So on the rare occasion Beijing had a sunny day, we made our way over to China's largest antiques market. During the weekends, hundreds of sellers from all over the country congregate here to sell old baubles and intricate antique reproductions. From clay sculptures, jade trinkets, brass coins, glazed pottery to old books and arts and crafts materials, from the smallest beads to the largest garden statues, the sheer number of things you can see, touch and buy is staggering.

Antique Market Beijing

Antique Market Beijing

Antique Market Beijing

The horse that came back with me

Me: How much for the horse please?
Seller: 1500 Yuan
Me: No way I'm not paying that much
Seller: How much are you willing to pay
Me: I will consider buying if you said the price was 700 Yuan
Seller: Uh no. 1000 Yuan

I decided to walk away.

Seller: Alright 700 Yuan!!
Me: I'll think about it

I came back an hour later, having made sure that there wasn't anything else I'd like to buy.

Me: Okay I'll give you 500 yuan
Seller: ...but you said 700 earlier
Me: I said I'd consider buying
Seller: Fine. 600. No lower.

And that's how I came home with an anatomically incorrect horse that has no mane nor tail.

Antique Market Beijing

The propaganda is strong in this one

Comme des Garçons Wonderland
Wearing: Comme des Garçons Wonderland coat; Yencha trousers (local Chinese label); Jil Sander boots

Pan Jia Yuan Antiques Market is located at No.18 Huawei Lu (华威里18号), Panjiayuan Road, Chaoyang District, Beijing 100021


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Sukajan in Saigon


April 4, 2016

by Gracia Ventus

I am writing this on the high speed train from Beijing to Shanghai, in which an inconsiderate tourist (most likely French) has been blasting his playlist for the last five hours. I despise people who think so highly of their own music taste that they have to announce it via loudspeaker in public spaces. If you've passed your sweet sixteen you should stop thinking that blasting Metallica make you seem cool. Sadly this dudebro is probably twice the age limit.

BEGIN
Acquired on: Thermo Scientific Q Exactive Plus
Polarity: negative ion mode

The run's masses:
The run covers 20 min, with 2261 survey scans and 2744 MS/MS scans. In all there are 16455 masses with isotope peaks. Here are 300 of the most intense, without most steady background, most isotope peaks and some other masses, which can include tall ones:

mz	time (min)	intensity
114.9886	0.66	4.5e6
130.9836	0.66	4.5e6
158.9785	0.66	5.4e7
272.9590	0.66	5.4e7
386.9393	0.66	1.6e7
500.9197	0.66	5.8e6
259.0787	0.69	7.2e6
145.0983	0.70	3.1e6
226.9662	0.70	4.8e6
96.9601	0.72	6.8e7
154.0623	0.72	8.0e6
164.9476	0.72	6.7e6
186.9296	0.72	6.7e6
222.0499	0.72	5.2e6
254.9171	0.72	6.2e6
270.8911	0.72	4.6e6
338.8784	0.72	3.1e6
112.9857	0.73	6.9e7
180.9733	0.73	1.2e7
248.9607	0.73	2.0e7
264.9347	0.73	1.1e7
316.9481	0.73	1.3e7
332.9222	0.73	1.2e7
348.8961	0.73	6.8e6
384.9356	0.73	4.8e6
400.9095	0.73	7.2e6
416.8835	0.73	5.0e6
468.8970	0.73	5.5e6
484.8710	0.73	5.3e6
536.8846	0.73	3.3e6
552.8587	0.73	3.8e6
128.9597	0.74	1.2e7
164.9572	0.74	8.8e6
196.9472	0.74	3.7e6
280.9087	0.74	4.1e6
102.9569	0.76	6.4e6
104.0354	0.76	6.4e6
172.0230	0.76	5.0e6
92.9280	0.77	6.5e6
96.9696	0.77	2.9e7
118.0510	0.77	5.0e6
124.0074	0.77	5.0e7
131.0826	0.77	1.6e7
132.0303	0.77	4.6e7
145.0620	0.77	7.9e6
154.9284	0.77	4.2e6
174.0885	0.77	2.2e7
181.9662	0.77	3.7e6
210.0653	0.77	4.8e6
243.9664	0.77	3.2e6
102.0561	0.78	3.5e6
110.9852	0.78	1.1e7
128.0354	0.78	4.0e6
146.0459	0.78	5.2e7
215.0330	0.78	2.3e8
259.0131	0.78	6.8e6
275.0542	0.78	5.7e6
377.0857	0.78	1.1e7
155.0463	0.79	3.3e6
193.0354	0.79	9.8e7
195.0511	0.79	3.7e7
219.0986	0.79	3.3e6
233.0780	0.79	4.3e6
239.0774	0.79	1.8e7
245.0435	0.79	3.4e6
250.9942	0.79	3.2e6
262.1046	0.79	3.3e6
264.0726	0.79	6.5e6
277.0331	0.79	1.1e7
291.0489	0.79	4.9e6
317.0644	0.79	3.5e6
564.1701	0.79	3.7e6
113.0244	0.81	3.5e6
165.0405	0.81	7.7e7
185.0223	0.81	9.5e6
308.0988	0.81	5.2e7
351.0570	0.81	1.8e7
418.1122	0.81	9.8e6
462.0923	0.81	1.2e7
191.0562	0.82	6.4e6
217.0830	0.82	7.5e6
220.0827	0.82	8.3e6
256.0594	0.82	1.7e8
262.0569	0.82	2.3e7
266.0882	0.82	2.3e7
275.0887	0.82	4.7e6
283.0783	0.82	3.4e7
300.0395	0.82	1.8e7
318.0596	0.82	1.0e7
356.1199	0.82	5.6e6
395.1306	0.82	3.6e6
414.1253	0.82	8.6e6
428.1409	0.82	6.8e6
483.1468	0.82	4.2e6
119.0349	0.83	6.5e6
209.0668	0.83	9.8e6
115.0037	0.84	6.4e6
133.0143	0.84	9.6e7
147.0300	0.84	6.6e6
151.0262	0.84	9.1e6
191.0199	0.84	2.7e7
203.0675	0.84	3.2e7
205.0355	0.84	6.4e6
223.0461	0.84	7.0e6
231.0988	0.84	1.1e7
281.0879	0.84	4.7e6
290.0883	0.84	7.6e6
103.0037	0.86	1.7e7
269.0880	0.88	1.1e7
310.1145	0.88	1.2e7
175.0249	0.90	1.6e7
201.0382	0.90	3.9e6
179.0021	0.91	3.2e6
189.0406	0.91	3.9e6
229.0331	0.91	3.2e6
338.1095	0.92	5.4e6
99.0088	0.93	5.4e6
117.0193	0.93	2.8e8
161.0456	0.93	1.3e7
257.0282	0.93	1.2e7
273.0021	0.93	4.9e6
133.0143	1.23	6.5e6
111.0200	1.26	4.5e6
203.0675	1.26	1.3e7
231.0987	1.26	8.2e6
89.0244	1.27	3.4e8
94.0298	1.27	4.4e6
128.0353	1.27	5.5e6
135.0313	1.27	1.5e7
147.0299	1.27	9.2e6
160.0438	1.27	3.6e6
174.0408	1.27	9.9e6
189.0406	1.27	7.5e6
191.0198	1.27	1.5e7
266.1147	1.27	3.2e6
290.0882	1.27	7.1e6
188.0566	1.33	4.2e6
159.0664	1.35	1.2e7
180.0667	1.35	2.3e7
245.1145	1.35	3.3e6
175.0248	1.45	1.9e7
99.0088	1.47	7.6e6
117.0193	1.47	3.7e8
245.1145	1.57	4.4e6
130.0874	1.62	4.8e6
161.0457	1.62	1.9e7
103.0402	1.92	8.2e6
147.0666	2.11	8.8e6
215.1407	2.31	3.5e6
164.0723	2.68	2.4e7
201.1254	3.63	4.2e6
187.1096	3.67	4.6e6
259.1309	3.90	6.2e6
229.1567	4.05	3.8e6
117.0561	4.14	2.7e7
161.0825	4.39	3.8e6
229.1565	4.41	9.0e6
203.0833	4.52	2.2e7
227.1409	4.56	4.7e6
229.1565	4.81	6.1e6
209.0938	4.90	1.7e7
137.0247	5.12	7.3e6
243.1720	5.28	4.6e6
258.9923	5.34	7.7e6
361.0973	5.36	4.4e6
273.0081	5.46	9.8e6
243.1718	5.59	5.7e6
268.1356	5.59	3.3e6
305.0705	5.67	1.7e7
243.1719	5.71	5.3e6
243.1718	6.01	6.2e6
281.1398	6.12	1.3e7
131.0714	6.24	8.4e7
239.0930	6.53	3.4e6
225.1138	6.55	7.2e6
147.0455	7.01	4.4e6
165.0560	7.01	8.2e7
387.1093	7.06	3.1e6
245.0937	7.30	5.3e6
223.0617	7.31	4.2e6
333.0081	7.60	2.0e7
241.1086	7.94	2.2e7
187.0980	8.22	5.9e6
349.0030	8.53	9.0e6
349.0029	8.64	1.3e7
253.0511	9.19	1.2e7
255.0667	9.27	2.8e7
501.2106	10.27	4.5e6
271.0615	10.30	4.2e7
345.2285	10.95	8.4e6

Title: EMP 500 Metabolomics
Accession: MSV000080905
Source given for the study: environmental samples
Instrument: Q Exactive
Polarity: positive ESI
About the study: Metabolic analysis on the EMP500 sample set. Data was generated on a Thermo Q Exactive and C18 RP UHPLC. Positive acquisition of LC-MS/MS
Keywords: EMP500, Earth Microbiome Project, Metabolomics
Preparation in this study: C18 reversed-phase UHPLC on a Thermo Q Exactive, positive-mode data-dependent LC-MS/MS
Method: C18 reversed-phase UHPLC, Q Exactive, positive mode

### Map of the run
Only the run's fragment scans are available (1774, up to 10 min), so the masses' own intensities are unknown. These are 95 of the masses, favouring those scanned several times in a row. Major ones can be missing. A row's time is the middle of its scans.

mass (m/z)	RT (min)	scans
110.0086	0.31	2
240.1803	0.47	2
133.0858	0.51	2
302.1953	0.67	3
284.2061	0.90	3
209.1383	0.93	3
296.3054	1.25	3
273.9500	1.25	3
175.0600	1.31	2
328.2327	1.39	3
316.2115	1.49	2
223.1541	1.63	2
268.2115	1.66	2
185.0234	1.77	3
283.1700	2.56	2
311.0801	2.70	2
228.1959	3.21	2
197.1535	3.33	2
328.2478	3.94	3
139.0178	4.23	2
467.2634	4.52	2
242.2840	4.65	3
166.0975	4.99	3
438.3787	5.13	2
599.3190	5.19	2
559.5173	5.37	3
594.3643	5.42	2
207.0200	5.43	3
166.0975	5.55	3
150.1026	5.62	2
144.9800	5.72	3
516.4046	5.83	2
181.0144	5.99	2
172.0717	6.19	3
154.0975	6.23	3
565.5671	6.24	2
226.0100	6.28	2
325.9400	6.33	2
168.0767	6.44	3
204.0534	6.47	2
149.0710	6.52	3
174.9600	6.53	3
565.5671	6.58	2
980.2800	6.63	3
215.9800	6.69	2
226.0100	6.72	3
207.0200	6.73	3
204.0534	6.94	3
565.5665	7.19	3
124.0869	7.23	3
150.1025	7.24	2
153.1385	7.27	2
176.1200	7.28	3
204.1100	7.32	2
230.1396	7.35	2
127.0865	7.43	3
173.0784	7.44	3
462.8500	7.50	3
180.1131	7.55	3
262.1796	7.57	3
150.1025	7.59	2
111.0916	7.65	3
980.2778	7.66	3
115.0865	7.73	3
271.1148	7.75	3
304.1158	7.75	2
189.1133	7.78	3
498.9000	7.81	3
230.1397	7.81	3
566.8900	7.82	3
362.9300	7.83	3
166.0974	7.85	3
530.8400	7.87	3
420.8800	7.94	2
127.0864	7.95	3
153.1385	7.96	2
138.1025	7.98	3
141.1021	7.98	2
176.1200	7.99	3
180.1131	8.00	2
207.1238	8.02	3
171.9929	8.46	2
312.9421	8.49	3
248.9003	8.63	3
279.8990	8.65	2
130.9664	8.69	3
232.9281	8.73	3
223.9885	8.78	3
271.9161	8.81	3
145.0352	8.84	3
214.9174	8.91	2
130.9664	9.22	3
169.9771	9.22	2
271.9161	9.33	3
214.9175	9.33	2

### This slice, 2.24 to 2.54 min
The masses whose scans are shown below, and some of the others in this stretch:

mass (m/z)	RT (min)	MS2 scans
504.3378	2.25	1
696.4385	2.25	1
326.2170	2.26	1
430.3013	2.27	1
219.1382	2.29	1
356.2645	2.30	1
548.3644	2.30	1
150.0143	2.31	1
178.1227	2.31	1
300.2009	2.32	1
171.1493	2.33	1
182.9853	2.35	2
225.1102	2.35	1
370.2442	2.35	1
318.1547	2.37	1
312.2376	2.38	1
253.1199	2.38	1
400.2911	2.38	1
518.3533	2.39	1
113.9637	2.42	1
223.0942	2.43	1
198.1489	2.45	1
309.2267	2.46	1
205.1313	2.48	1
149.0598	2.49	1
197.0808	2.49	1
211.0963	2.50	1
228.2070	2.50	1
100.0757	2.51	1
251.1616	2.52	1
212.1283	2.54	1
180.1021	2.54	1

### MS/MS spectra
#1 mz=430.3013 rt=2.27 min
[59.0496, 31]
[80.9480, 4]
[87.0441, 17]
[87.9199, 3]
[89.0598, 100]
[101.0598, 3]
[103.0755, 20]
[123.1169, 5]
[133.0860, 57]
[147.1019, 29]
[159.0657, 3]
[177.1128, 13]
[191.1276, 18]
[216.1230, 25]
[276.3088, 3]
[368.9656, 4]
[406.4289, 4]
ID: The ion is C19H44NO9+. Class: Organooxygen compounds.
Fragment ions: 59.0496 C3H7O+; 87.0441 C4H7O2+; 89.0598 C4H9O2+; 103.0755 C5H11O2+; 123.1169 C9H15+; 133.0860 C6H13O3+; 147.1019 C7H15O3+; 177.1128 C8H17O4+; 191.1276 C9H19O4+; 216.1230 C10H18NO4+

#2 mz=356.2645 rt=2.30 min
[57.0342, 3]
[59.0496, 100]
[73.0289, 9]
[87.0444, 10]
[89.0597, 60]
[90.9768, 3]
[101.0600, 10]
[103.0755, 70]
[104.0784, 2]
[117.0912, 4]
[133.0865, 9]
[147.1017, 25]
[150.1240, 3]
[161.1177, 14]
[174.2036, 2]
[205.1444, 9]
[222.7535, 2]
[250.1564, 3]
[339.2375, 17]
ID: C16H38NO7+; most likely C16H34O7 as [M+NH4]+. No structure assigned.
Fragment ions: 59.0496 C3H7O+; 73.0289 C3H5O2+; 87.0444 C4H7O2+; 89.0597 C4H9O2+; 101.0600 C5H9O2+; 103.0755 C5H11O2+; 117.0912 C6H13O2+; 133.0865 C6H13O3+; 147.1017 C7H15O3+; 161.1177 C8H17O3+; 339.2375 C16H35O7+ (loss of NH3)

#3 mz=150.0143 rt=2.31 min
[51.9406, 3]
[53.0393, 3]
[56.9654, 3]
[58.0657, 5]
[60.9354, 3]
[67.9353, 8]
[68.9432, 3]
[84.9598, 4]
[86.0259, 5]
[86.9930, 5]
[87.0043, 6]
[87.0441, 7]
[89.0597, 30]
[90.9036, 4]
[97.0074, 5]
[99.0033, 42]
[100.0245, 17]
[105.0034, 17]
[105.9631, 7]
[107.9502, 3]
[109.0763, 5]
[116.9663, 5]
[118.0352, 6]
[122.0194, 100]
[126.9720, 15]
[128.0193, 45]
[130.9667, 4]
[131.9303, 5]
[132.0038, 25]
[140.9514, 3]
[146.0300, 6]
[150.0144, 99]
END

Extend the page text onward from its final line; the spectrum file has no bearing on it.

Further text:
Rosenrot in sukajan in Saigon
Wearing: Sukajan; Comme Comme culottes; Adidas tubular sneakers

Some time back I travelled to Saigon for a weekend of food and travel debauchery on a motorbike. While Vietnam is known for its pho and spring rolls, I must say my favourite spot would have to be the so-called Snail Street, where one can feast on seafood and various types of snails. We took the idea from Anthony Bourdain's No Reservation episode in Vietnam, in which the sight of cooked snails reminded me of a dish my grandmother used to make. It's the perfect spot to savour beautiful mix of sauces and spices, accompanied with cold beer while watching the locals go out and about on their bikes. Seeing the number of people they could fit on a single Yamaha scooter was absolutely remarkable

Rosenrot in sukajan in Saigon

If you had been to Vietnam or watched Top Gear's special episode on it you'd have seen the sheer number of motorbikes on the road. The traffic is chaotic, yet the road users are courteous enough to look out for each other, and honks are barely utilised unless absolutely necessary. Accidents seem to lurk in every corner, but they really are far and few between. For bike rides around tropical cities, I would highly recommend wearing a sukajan. The soft and silky material keeps one warm on chilly nights on the bike without causing one to sweat.

On the streets of Beijing where I had spent the last couple of days, I saw several variations of subtle sukajans being sported by the fashionable crowd. It's highly probable that sukajans have always been around on the streets outside of Japan, or that it really is gaining in popularity. One thing's for sure though, I still think that the best sukajans are the loud and gaudy ones.